Donald Horne Creative and Cultural Fellows
Dr Kirsten Krauth
Dr Tim Napper
Dr Olga Walker
Dr Owen Bullock
Dr Caren Florance
Dr Monica Carroll
Dr Paul Collis
Dr Niloofar Fanaiyan
Dr Mona Soleymani
Dr Patrick Mullins
2020 CCCR Donald Horne Creative & Cultural Fellows
Photo credit: Penny Ryan
Project title: Almost a Mirror
Almost a Mirror is a podcast about 80s song and music history to be streamed later in the year. The novel (and thesis) Almost a Mirror was produced at the University of Canberra under the supervision of Ross Gibson. It recently received the Parker Medal for Most Outstanding PhD thesis in 2019, the first time awarded to a creative writing thesis. The novel manuscript was also shortlisted for the Penguin Literary Prize and the book has recently been published by Transit Lounge. As the novel/thesis has been structured as a mixtape of 80s punk and pop songs, my idea is to work with a number of musicians including Peter Fenton, Michael Simic (aka Mikelangelo) and Richard Andrew on re-versioning 12 Australian songs, intermingled with my reading of the chapter, to create a
new and innovative work. Each podcast episode will feature this work along with a narrative history of the song and its place in Australian 80s music culture. In researching my novel, many stories have emerged, tracing a strong sense of time and place – from the Crystal Ballroom to the Countdown studio – placing songs like 'Wide Open Road', 'Barbados', 'Change in Mood', 'Send Me an Angel', 'Nick the Stripper', 'Alone with You' (to name a few) in a new historical/cultural context.
Project title: Howling Metal: the Shape of Trauma in Vietnamese Noir
Dr Tim Napper is a former diplomat and aid worker, having lived and worked throughout Southeast Asia for over a decade. Writing as T. R. Napper, he is now an award-winning short story writer. His project for the Donald Horne Creative & Cultural Fellowship is a science fiction noir novel, set in Vietnam and Australia, titled Howling Metal. The world has changed with the onset of Covid-19, and yet this creative work is well-placed. An ongoing concern of Napper's art – the rise of China, the surveillance state, climate change, staggering inequality, trauma, and pandemics – will only become more strikingly relevant as the events of 2020 play out.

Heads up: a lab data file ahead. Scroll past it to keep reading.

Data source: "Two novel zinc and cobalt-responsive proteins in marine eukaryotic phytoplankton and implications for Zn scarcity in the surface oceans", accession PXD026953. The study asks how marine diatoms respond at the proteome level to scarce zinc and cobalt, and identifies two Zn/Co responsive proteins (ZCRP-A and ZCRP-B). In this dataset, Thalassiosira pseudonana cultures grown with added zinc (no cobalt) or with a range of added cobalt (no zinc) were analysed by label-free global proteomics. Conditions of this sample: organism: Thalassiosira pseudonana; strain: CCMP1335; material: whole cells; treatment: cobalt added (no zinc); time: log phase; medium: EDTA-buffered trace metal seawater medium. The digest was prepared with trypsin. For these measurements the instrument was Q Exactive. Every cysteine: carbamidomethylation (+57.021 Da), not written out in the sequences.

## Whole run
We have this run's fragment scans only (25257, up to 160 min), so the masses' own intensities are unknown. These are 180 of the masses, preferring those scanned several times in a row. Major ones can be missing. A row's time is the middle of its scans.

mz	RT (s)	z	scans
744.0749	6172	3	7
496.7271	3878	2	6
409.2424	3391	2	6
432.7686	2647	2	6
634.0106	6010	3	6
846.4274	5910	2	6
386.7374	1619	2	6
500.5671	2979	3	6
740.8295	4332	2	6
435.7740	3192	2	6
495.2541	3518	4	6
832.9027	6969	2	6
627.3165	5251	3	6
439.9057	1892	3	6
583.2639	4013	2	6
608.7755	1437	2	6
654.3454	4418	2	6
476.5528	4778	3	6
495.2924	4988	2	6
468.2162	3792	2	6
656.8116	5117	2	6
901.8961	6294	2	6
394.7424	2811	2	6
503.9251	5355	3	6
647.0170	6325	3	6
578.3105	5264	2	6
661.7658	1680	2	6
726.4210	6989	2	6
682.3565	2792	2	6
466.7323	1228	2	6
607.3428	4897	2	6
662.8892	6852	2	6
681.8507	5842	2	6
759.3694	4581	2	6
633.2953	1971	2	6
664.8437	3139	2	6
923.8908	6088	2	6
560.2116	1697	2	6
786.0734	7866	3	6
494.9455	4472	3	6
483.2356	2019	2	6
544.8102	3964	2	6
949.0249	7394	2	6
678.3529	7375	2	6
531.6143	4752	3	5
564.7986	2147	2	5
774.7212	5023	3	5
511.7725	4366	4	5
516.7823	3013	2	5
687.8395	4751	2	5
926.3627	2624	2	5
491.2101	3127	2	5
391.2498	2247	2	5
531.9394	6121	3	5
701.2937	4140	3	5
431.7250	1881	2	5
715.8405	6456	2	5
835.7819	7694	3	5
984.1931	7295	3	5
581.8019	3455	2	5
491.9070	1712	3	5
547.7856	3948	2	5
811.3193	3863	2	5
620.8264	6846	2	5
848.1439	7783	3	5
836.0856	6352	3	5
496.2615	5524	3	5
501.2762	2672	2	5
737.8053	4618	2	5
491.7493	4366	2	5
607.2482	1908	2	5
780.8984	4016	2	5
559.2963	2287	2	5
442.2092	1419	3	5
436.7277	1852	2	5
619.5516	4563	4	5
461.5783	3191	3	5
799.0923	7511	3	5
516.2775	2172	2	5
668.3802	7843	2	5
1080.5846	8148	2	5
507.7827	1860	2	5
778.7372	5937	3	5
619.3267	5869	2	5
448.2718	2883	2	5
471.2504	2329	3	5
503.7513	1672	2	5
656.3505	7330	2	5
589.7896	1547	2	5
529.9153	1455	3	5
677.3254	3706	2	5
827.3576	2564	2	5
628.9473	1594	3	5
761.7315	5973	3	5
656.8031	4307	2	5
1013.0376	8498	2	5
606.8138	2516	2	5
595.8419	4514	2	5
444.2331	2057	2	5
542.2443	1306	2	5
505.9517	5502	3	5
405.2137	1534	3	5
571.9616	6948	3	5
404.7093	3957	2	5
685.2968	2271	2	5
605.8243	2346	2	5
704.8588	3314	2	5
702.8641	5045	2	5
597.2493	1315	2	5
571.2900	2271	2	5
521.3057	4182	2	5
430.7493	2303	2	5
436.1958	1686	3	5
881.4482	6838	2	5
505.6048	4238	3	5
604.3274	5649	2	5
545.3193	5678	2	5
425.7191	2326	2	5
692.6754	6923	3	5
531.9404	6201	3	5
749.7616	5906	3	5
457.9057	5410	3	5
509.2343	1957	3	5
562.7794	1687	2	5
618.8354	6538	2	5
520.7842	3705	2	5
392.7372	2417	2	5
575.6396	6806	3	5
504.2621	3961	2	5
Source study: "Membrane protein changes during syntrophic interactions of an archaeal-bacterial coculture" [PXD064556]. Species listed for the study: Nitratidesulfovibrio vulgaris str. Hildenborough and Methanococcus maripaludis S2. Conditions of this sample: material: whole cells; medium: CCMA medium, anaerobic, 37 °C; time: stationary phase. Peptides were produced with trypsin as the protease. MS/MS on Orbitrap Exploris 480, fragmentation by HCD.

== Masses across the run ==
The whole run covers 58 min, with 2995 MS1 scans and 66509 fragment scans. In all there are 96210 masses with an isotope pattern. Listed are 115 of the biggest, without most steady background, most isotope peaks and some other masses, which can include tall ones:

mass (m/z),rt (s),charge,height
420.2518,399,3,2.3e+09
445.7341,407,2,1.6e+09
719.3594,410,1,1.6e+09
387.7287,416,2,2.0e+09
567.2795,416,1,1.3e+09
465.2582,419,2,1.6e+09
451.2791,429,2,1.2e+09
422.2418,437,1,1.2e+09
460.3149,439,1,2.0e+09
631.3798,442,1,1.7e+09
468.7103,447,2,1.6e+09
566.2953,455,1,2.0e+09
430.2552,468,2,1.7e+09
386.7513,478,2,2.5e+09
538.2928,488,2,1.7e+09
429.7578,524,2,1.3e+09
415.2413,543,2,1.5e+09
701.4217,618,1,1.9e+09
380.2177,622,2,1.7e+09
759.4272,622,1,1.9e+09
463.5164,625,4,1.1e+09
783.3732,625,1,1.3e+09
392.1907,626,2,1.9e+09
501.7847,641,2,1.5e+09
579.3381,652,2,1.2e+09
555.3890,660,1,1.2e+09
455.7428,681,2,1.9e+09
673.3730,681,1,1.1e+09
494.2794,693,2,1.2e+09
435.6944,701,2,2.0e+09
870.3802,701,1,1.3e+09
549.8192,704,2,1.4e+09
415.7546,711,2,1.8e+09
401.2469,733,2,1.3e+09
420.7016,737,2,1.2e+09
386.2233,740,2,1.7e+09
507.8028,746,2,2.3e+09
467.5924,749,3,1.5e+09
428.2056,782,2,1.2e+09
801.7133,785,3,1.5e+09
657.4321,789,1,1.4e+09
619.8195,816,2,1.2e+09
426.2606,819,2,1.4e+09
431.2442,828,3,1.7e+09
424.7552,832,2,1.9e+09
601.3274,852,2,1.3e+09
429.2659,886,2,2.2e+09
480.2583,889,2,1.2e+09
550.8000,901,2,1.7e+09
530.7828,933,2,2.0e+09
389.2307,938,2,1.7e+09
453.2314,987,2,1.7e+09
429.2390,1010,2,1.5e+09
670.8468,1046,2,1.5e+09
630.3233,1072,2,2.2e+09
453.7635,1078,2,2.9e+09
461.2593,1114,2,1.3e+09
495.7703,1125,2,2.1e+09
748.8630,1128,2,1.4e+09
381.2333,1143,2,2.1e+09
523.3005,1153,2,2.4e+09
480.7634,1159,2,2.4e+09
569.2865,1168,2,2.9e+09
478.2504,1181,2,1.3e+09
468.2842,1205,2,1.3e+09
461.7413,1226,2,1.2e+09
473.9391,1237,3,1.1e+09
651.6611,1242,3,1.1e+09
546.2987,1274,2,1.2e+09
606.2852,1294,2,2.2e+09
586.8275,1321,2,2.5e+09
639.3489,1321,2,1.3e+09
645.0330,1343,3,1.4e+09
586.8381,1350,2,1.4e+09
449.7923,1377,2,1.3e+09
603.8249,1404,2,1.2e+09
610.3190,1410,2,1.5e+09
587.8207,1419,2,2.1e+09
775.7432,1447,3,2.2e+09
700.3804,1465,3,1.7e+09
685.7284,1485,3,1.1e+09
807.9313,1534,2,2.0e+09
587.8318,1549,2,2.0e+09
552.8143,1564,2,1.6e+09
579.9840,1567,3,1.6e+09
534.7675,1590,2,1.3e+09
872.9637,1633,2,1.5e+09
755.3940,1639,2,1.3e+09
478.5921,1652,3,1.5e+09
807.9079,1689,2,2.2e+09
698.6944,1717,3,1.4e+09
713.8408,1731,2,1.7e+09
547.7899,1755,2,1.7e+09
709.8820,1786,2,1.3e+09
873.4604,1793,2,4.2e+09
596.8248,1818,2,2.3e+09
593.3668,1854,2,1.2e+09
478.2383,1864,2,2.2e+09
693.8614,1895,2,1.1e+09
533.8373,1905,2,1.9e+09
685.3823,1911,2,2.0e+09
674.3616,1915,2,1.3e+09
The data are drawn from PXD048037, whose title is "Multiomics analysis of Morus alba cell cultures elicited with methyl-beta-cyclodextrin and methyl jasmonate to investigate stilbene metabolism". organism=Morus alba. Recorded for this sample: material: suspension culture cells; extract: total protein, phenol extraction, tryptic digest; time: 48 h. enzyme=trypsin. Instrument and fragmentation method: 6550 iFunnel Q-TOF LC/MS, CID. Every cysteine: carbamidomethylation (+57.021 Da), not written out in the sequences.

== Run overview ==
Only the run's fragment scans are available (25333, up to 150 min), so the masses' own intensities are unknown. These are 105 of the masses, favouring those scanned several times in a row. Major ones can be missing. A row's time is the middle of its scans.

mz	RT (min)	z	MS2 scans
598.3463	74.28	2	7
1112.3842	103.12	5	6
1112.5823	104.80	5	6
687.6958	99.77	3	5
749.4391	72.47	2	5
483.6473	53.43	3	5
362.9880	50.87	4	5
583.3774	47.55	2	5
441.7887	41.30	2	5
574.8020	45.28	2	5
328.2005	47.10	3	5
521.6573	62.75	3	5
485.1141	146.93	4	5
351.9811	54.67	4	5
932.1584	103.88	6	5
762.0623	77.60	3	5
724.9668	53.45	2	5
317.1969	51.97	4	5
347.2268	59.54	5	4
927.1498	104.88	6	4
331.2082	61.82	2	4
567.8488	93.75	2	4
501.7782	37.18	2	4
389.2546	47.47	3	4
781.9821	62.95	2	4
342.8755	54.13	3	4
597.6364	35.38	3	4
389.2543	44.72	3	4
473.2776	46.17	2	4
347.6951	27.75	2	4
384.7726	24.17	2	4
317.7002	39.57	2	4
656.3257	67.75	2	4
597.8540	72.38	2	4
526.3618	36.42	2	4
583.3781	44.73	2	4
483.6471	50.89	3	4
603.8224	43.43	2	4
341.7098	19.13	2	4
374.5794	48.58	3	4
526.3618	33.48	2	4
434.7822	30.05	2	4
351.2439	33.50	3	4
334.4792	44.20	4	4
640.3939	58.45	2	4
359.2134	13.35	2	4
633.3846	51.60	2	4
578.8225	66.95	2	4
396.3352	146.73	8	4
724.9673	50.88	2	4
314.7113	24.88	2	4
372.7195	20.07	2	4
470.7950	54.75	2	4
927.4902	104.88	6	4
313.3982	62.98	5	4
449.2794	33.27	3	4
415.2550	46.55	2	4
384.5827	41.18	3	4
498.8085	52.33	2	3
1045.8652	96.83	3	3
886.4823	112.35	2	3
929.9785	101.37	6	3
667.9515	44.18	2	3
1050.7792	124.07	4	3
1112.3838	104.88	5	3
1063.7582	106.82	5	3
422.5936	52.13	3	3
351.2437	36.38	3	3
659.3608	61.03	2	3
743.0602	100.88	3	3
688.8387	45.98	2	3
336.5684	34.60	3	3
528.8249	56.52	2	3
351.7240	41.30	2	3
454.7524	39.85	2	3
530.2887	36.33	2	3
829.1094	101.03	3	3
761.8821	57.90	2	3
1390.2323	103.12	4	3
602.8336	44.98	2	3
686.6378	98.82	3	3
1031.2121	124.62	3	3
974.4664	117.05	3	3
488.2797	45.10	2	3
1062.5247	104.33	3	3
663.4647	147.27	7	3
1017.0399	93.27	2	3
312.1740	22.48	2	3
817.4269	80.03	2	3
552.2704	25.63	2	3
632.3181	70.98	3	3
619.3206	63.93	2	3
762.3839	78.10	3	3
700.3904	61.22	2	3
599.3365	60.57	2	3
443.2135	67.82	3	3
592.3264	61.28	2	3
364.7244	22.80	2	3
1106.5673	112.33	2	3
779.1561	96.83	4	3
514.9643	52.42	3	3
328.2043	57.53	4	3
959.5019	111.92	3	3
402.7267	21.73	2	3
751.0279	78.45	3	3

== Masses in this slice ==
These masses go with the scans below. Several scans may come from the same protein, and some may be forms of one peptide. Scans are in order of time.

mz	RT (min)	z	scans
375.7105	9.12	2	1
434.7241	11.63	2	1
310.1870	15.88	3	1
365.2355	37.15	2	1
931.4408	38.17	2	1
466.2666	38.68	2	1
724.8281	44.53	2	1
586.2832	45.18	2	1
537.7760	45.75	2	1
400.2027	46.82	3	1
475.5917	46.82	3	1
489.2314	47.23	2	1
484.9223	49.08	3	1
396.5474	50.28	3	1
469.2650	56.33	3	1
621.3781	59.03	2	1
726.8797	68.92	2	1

Project title: Writing through overcrowded places into hollowed out spaces: Life after bushfire fighting
The 2019/20 bushfire season started early and in October 2019, I also graduated with my PhD at the University of Canberra. Life at that time was filled with an array of activities including repainting feature walls, writing poetry, taking photos, weekly fire-fighter training and attending the smaller fires in our area. The bushfire season then descended on us at full pace and its end was abruptly followed by the Covid-19 virus.
Most of my fire-fighting/training activities with the Rural Fire Service (RFS) and other physical activities have temporarily ceased. Thus I am able now to devote time to my new research and creative writing project, Writing through overcrowded places into hollowed out spaces: Life after bushfire fighting. The project will use an auto-ethnographic approach to track how I balance what became my everyday firefighting experiences with life before and beyond the fire-ground.
The learnings of 2019/20 are intense but, for me, creative writing is that hollowed out space where I can breathe deeply. It has also become a place where I can feel good about being excited about ‘creative writing’. This project will be one expression of that excitement.